Sauces and sweets add diversity at Farmers' Market
At the Ledyard Farmers' Market last week, people in sunglasses and patterned dresses lined up to try Dragon's Blood Elixir.
"This is like a wine tasting, but with hot sauce," said one woman, as a tattooed young lady handed her spoonfuls of the sauces created by Woodstock "alchemist" Doug Crane.
A medieval-themed hot sauce company may come as a surprise during a visit to a farmers market. But Katie Hoffman-who sold the elixirs last week-said her uncle, a chef, uses only Connecticut-grown ingredients.
"There's no chemicals, there's no extracts, there's no funny stuff," said Hoffman, who described the product as "hot sauce for foodies."
The sauces they sell-which have names like Condiment from Hell, Unique Destiny Caribbean Mustard Sauce and Peter Piper's Pickled Pepper Sauce - are different from the "thin red vinegar sauce" you see in the supermarket, said Hoffman.
Some people say they don't like hot sauce, but they've never had something like Dragon's Blood Elixir.
"The biggest part of my job, actually, is getting people to taste it," said Hoffman. After that, she said, it sells itself.The Ledyard Farmers' Market meets every Wednesday from 3:30 to 6:30 p.m., and the 2014 season will continue through the end of August at the Ledyard Fairgrounds. It's been run by the Ledyard Farmers' Market Association since 2013, and shoppers can find traditional vegetables, fruits, cheeses and eggs, as well as the alchemical elixirs. The can also find something a little sweeter: Jessica Giordani's pies. They were so popular that halfway through the market, she was already sold out and having to turn away eager customers.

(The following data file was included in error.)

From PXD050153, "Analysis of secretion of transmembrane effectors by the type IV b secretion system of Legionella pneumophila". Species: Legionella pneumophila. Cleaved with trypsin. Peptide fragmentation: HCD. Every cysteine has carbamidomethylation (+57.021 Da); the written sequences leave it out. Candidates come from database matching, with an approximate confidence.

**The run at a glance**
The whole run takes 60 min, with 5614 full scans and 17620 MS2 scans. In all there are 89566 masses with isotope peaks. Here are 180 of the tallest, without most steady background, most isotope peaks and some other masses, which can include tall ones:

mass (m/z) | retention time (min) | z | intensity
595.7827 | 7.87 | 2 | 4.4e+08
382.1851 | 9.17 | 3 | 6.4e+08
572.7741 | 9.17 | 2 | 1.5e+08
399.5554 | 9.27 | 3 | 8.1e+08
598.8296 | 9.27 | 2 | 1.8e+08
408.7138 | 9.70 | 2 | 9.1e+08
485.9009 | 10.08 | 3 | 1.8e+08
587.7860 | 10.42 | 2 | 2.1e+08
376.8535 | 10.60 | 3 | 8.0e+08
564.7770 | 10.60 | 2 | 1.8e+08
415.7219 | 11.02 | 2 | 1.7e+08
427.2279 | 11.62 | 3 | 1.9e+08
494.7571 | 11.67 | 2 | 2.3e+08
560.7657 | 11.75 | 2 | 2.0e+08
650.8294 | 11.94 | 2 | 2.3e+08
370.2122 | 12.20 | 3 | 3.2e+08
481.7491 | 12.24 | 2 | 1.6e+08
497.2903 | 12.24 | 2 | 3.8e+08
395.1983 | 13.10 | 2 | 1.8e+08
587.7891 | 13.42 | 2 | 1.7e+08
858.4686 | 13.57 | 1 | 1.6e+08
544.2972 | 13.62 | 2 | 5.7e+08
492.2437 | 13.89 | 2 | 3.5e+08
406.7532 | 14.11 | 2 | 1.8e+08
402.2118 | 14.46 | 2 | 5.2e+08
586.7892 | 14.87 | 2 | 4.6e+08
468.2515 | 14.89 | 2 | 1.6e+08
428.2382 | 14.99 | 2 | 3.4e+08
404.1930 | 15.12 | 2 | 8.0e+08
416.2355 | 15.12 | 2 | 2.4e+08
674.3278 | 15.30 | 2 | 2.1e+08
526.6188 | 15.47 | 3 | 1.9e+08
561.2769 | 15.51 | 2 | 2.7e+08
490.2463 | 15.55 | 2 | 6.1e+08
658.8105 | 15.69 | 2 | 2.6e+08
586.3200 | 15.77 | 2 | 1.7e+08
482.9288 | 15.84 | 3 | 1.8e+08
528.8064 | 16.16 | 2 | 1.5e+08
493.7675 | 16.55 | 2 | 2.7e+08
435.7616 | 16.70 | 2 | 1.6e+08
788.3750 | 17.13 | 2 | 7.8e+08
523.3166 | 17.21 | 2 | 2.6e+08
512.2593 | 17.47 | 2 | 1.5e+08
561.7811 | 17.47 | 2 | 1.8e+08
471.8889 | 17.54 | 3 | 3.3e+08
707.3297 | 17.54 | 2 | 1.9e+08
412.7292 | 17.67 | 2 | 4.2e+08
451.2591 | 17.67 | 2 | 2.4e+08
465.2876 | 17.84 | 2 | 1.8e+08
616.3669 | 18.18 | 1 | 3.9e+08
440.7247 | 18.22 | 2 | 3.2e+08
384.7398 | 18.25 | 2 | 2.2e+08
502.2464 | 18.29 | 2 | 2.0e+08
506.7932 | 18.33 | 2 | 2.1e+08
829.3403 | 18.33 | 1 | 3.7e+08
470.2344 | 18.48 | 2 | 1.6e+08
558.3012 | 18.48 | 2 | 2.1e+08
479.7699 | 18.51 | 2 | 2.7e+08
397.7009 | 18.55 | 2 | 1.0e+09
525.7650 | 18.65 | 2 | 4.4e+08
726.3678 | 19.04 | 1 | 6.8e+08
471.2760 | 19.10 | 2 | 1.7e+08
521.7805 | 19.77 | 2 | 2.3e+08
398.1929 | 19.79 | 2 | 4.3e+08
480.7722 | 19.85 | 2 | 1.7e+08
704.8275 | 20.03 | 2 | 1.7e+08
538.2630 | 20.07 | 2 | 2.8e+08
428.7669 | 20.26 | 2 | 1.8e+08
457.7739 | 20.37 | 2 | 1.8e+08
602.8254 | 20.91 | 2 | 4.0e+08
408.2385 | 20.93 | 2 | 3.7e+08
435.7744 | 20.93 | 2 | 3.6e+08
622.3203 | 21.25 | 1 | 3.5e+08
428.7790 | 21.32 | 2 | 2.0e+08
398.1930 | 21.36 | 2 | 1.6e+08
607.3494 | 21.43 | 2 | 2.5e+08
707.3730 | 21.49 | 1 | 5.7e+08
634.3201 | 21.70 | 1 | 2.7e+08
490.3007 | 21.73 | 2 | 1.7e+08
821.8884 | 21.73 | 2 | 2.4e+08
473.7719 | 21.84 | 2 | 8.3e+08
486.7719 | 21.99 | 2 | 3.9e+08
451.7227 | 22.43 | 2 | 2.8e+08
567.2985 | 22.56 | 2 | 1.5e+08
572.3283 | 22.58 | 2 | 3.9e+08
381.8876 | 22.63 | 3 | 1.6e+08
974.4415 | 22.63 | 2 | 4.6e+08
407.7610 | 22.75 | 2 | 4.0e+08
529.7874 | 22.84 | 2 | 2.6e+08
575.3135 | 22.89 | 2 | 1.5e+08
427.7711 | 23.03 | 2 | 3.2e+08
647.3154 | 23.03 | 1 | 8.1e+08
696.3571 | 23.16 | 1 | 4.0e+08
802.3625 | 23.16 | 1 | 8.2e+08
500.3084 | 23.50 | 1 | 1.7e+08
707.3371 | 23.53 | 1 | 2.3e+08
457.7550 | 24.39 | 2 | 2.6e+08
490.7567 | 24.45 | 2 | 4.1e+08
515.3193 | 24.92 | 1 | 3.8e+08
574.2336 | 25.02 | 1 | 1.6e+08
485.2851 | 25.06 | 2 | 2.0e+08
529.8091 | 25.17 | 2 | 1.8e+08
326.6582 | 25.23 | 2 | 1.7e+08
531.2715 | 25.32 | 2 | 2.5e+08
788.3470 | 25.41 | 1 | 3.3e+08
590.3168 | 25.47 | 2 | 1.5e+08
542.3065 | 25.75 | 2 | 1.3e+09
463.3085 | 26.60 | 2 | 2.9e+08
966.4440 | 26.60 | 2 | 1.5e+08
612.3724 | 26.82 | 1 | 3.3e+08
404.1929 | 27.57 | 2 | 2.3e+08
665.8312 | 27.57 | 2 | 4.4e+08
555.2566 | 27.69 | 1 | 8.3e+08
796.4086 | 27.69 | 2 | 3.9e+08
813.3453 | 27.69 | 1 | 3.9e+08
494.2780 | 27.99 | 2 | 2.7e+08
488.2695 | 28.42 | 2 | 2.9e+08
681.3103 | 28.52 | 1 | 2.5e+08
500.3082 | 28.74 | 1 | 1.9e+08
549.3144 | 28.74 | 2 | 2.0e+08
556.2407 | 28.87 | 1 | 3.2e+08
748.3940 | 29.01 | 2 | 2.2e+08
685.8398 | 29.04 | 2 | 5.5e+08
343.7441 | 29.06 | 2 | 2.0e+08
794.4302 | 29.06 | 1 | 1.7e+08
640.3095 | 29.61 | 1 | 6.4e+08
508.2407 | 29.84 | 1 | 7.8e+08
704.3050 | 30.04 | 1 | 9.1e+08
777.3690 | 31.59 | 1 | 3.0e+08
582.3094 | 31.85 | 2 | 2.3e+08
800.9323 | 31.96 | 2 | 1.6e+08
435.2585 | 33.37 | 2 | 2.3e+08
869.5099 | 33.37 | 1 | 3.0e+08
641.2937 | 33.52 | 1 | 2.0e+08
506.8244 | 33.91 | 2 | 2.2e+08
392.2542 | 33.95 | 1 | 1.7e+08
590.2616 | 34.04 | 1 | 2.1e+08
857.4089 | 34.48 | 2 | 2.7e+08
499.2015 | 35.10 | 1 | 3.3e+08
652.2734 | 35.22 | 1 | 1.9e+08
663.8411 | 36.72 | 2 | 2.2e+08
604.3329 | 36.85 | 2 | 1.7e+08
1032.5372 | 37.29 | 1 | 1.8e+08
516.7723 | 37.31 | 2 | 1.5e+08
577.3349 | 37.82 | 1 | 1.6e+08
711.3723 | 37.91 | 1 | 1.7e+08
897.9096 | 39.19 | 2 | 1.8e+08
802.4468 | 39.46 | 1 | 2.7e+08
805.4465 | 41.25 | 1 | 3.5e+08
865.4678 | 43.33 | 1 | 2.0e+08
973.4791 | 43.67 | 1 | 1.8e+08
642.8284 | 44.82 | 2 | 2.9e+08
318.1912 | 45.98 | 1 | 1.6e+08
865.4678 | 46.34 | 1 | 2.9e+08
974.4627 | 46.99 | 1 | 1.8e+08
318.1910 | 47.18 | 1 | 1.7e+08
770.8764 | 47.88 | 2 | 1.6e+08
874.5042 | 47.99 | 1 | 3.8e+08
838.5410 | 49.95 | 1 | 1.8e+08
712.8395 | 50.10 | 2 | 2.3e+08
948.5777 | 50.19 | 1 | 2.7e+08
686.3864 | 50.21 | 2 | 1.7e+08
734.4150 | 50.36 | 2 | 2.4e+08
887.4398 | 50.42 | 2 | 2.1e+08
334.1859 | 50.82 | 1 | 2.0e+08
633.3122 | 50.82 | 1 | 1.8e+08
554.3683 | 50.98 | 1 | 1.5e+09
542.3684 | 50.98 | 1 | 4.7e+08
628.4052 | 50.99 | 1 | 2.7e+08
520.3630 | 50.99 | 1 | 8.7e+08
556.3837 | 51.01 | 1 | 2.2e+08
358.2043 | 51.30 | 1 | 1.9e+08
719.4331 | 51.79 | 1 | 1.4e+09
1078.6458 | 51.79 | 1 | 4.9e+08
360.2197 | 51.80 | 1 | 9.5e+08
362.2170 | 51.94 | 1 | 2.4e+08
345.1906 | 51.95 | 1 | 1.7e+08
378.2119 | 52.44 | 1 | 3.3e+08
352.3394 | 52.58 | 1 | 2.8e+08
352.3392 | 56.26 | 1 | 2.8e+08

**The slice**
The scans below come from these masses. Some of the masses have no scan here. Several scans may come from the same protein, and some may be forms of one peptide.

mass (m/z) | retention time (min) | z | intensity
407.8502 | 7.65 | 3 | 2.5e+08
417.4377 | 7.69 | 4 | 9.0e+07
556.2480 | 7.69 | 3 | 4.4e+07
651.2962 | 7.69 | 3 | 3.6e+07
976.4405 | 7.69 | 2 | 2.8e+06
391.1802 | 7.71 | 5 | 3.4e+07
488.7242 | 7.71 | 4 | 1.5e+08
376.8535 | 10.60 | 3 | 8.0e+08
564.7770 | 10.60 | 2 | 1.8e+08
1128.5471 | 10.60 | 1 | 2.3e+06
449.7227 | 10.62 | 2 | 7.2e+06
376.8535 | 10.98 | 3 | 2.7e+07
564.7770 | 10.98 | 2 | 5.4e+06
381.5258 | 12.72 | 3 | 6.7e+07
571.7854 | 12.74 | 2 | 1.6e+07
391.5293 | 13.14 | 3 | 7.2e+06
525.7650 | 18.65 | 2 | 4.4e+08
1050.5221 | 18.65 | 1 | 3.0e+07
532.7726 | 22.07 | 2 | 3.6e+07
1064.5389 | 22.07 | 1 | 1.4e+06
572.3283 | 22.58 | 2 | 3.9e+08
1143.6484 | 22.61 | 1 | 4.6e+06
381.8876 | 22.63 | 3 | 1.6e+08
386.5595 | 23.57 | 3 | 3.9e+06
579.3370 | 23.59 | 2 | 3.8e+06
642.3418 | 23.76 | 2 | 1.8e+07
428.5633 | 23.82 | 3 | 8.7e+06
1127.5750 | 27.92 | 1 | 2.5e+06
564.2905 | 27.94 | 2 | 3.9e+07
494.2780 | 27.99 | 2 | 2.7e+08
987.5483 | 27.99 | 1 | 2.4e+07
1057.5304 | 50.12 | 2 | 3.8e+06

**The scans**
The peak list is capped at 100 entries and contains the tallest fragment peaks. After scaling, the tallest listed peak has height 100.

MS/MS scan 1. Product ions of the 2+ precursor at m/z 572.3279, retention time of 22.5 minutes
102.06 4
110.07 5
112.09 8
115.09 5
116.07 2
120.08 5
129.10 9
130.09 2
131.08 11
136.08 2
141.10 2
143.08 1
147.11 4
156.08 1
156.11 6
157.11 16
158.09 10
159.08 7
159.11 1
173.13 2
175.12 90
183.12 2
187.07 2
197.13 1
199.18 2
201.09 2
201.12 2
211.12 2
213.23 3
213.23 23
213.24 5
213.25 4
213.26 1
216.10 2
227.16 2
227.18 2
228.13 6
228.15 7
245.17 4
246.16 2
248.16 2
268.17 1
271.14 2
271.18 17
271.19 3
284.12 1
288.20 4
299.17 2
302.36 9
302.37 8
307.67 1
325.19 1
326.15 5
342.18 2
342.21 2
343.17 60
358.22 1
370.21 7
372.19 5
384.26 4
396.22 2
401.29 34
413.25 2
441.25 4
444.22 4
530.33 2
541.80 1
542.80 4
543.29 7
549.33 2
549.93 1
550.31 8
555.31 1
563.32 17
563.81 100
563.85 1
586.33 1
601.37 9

The 34-year-old from Preston is the "one-woman show" at Lucky Girl Bakery, selling her baked goods at farmers markets, making treats to order and operating a pop-up pie shop on her porch on Sundays at 22 Old Shetucket Turnpike. Although she makes all types of sweet things-cakes, cookies, brownies, turnovers, candies-Giordani has made a name for herself with her pies.
Sometimes she'll be running errands, said Giordani, and people will say, "There's the pie lady!"
Giordani, who tries to work with seasonal produce, had sold out of her bourbon peach, strawberry balsamic, s'mores, midnight mocha, salted caramel crunch and berry lemon pies by the time Jamie Acers of Groton showed up with her parents and two children.
Acers said she enjoys the Ledyard Farmers' Market-"the kids love it; everybody's so nice"-but the main attraction is Giordani.
Fortunately, Acers was searching for turnovers, not pies, and soon had a bakery box in hand.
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